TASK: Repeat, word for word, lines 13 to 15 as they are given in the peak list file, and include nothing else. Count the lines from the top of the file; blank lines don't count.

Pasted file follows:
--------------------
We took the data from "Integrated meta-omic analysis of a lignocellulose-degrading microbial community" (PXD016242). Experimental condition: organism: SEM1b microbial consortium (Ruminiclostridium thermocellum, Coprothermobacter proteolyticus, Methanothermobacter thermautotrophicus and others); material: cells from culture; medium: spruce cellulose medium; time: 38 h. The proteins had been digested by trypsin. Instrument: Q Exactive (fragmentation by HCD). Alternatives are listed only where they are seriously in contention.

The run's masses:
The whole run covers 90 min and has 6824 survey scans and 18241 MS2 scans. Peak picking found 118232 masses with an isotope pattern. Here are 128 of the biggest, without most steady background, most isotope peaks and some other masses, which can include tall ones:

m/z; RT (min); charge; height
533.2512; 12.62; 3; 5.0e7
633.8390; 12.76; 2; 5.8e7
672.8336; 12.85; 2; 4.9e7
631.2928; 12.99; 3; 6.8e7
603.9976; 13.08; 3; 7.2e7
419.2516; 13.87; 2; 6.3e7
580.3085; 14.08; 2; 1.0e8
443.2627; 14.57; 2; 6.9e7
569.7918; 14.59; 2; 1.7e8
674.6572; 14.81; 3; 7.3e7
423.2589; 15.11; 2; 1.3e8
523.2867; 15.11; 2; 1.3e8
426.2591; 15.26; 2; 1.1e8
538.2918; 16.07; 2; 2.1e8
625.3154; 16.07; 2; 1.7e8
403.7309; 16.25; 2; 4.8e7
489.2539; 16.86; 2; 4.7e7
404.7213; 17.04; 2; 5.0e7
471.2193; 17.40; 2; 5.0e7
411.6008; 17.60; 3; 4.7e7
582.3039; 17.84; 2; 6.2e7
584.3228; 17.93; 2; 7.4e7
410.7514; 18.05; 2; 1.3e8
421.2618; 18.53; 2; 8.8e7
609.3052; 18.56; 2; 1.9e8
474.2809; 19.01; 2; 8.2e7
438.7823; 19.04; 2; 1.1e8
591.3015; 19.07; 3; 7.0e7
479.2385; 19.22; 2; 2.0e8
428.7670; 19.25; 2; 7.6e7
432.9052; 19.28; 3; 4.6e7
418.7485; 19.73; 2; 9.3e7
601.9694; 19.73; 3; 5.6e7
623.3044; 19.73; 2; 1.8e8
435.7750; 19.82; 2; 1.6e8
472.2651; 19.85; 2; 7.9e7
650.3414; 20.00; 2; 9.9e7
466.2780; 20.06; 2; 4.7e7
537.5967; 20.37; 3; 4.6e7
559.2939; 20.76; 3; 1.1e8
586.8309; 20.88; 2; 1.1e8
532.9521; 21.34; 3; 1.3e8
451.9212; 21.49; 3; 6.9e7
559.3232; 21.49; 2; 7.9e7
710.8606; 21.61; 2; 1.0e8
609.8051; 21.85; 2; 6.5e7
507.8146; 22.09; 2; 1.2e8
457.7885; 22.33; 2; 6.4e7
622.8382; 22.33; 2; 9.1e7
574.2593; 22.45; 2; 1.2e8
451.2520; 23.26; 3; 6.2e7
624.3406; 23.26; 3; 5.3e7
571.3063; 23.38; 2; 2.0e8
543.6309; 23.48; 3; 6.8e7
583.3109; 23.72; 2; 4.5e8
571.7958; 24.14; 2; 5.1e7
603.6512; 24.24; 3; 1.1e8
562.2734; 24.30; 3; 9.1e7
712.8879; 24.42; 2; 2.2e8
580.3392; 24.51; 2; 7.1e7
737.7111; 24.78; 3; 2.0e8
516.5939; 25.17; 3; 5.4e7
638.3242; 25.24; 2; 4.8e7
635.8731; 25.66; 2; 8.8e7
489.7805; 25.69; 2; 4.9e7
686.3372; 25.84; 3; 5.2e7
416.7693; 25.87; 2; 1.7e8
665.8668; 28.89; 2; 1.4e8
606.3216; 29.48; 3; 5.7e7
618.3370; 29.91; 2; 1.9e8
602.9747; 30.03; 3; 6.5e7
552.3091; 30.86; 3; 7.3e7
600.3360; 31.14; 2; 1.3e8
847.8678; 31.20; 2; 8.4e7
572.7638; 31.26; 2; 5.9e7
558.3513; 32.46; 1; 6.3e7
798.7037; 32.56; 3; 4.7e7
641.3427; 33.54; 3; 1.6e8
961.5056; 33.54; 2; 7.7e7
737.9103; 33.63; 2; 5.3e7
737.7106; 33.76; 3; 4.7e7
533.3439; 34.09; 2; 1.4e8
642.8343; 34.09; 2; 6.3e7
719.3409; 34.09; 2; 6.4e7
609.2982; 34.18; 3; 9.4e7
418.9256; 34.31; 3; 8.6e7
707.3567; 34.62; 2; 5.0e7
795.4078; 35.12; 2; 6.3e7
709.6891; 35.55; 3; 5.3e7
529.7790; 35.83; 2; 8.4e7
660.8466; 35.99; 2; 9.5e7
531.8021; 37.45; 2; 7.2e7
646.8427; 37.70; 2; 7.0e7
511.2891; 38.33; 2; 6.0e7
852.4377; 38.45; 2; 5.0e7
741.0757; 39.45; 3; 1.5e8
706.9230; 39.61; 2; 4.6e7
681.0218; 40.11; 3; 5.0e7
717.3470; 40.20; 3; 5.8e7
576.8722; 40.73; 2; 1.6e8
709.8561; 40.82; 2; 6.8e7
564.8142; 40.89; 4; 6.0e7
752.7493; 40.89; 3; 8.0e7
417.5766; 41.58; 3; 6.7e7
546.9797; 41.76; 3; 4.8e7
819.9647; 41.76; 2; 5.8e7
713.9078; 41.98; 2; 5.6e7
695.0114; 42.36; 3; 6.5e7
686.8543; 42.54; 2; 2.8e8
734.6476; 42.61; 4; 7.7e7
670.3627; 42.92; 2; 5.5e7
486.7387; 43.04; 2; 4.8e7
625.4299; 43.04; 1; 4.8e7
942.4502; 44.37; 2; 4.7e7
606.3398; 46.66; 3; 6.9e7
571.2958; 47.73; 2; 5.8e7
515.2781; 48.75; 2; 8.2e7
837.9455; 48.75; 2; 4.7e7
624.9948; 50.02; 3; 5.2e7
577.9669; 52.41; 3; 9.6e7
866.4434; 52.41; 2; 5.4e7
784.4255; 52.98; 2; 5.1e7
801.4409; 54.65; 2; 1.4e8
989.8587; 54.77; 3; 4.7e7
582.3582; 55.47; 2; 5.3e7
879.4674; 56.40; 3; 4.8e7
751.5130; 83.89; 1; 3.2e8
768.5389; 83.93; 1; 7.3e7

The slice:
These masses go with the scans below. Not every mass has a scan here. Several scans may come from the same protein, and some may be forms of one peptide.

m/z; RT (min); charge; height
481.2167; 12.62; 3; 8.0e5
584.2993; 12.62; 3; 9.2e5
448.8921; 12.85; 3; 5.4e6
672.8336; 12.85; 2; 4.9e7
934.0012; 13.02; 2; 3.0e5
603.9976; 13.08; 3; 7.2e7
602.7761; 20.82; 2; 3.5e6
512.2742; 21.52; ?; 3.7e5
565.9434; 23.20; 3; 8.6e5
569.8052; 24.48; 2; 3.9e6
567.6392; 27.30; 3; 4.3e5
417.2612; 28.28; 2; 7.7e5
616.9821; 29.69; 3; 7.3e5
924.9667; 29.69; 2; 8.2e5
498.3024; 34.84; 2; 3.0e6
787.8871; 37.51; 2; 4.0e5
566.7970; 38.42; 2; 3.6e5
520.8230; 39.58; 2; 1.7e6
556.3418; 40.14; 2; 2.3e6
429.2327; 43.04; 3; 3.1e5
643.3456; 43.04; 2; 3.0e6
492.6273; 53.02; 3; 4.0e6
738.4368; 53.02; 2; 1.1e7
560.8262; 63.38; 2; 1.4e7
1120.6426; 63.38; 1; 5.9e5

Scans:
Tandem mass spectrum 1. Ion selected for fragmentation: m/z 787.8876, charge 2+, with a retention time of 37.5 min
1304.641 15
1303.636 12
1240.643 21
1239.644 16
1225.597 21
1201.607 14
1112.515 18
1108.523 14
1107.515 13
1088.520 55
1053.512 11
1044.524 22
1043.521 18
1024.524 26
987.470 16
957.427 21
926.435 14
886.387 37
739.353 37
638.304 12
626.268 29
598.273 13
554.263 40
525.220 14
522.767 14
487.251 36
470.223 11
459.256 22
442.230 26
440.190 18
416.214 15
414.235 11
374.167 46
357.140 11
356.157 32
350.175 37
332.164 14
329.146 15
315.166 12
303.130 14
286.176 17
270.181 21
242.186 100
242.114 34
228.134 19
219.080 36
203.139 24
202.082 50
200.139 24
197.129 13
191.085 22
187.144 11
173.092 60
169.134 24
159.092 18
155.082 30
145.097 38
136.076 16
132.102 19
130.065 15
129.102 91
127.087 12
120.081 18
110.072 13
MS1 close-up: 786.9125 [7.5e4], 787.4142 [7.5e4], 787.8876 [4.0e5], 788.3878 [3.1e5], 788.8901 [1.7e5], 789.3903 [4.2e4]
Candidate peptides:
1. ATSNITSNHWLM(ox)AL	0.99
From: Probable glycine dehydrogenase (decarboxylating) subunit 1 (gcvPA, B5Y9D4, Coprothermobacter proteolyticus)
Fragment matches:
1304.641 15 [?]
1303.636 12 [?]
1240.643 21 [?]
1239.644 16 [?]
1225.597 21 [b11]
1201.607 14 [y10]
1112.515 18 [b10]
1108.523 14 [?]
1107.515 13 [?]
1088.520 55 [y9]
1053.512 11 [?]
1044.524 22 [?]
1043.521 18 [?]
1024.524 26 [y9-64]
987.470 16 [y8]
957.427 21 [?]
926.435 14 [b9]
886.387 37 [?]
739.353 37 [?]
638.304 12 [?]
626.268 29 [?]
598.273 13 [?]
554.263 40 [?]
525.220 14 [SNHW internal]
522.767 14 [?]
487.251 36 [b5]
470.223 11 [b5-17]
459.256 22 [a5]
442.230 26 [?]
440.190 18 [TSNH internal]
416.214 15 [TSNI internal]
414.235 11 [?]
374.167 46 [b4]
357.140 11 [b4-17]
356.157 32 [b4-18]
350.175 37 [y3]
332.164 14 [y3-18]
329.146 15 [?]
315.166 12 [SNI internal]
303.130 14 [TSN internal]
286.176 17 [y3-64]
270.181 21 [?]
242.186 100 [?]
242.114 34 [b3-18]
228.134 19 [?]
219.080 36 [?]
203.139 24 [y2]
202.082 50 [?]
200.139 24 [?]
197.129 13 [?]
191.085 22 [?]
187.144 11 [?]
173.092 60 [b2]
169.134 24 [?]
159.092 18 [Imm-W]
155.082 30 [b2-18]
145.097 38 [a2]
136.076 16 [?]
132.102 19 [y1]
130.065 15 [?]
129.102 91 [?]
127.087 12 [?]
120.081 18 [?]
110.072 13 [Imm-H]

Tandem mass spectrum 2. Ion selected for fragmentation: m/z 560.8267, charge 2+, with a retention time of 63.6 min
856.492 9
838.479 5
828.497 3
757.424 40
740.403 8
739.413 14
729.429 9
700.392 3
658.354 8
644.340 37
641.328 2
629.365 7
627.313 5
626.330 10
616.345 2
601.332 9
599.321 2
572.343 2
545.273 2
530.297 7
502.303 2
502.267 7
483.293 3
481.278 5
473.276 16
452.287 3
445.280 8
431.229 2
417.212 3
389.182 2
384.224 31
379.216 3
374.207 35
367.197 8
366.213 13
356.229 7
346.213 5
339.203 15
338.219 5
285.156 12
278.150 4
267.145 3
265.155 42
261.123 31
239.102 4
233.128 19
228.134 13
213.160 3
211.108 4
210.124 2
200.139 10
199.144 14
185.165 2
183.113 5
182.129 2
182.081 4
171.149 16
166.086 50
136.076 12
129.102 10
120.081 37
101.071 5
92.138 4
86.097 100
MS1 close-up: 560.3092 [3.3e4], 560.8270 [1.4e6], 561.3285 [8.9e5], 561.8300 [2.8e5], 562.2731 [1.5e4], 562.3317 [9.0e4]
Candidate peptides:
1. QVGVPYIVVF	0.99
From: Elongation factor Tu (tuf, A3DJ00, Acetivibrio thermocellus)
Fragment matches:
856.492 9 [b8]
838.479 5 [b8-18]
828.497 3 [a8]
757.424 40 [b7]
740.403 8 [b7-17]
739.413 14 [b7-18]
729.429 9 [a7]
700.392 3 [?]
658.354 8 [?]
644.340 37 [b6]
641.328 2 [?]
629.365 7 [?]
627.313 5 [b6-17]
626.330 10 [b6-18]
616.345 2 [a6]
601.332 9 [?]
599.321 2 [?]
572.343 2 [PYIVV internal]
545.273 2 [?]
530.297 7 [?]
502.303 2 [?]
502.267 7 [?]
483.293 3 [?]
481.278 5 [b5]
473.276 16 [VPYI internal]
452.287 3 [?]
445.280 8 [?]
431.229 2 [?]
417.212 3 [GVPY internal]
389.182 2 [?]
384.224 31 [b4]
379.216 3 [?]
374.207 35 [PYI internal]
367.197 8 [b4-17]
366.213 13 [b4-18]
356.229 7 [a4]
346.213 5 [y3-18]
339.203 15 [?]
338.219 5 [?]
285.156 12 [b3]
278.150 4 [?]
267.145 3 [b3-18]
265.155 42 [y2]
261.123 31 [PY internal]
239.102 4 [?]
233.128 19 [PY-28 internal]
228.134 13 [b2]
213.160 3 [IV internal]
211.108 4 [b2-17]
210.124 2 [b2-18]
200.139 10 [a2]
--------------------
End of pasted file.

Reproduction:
569.7918; 14.59; 2; 1.7e8
674.6572; 14.81; 3; 7.3e7
423.2589; 15.11; 2; 1.3e8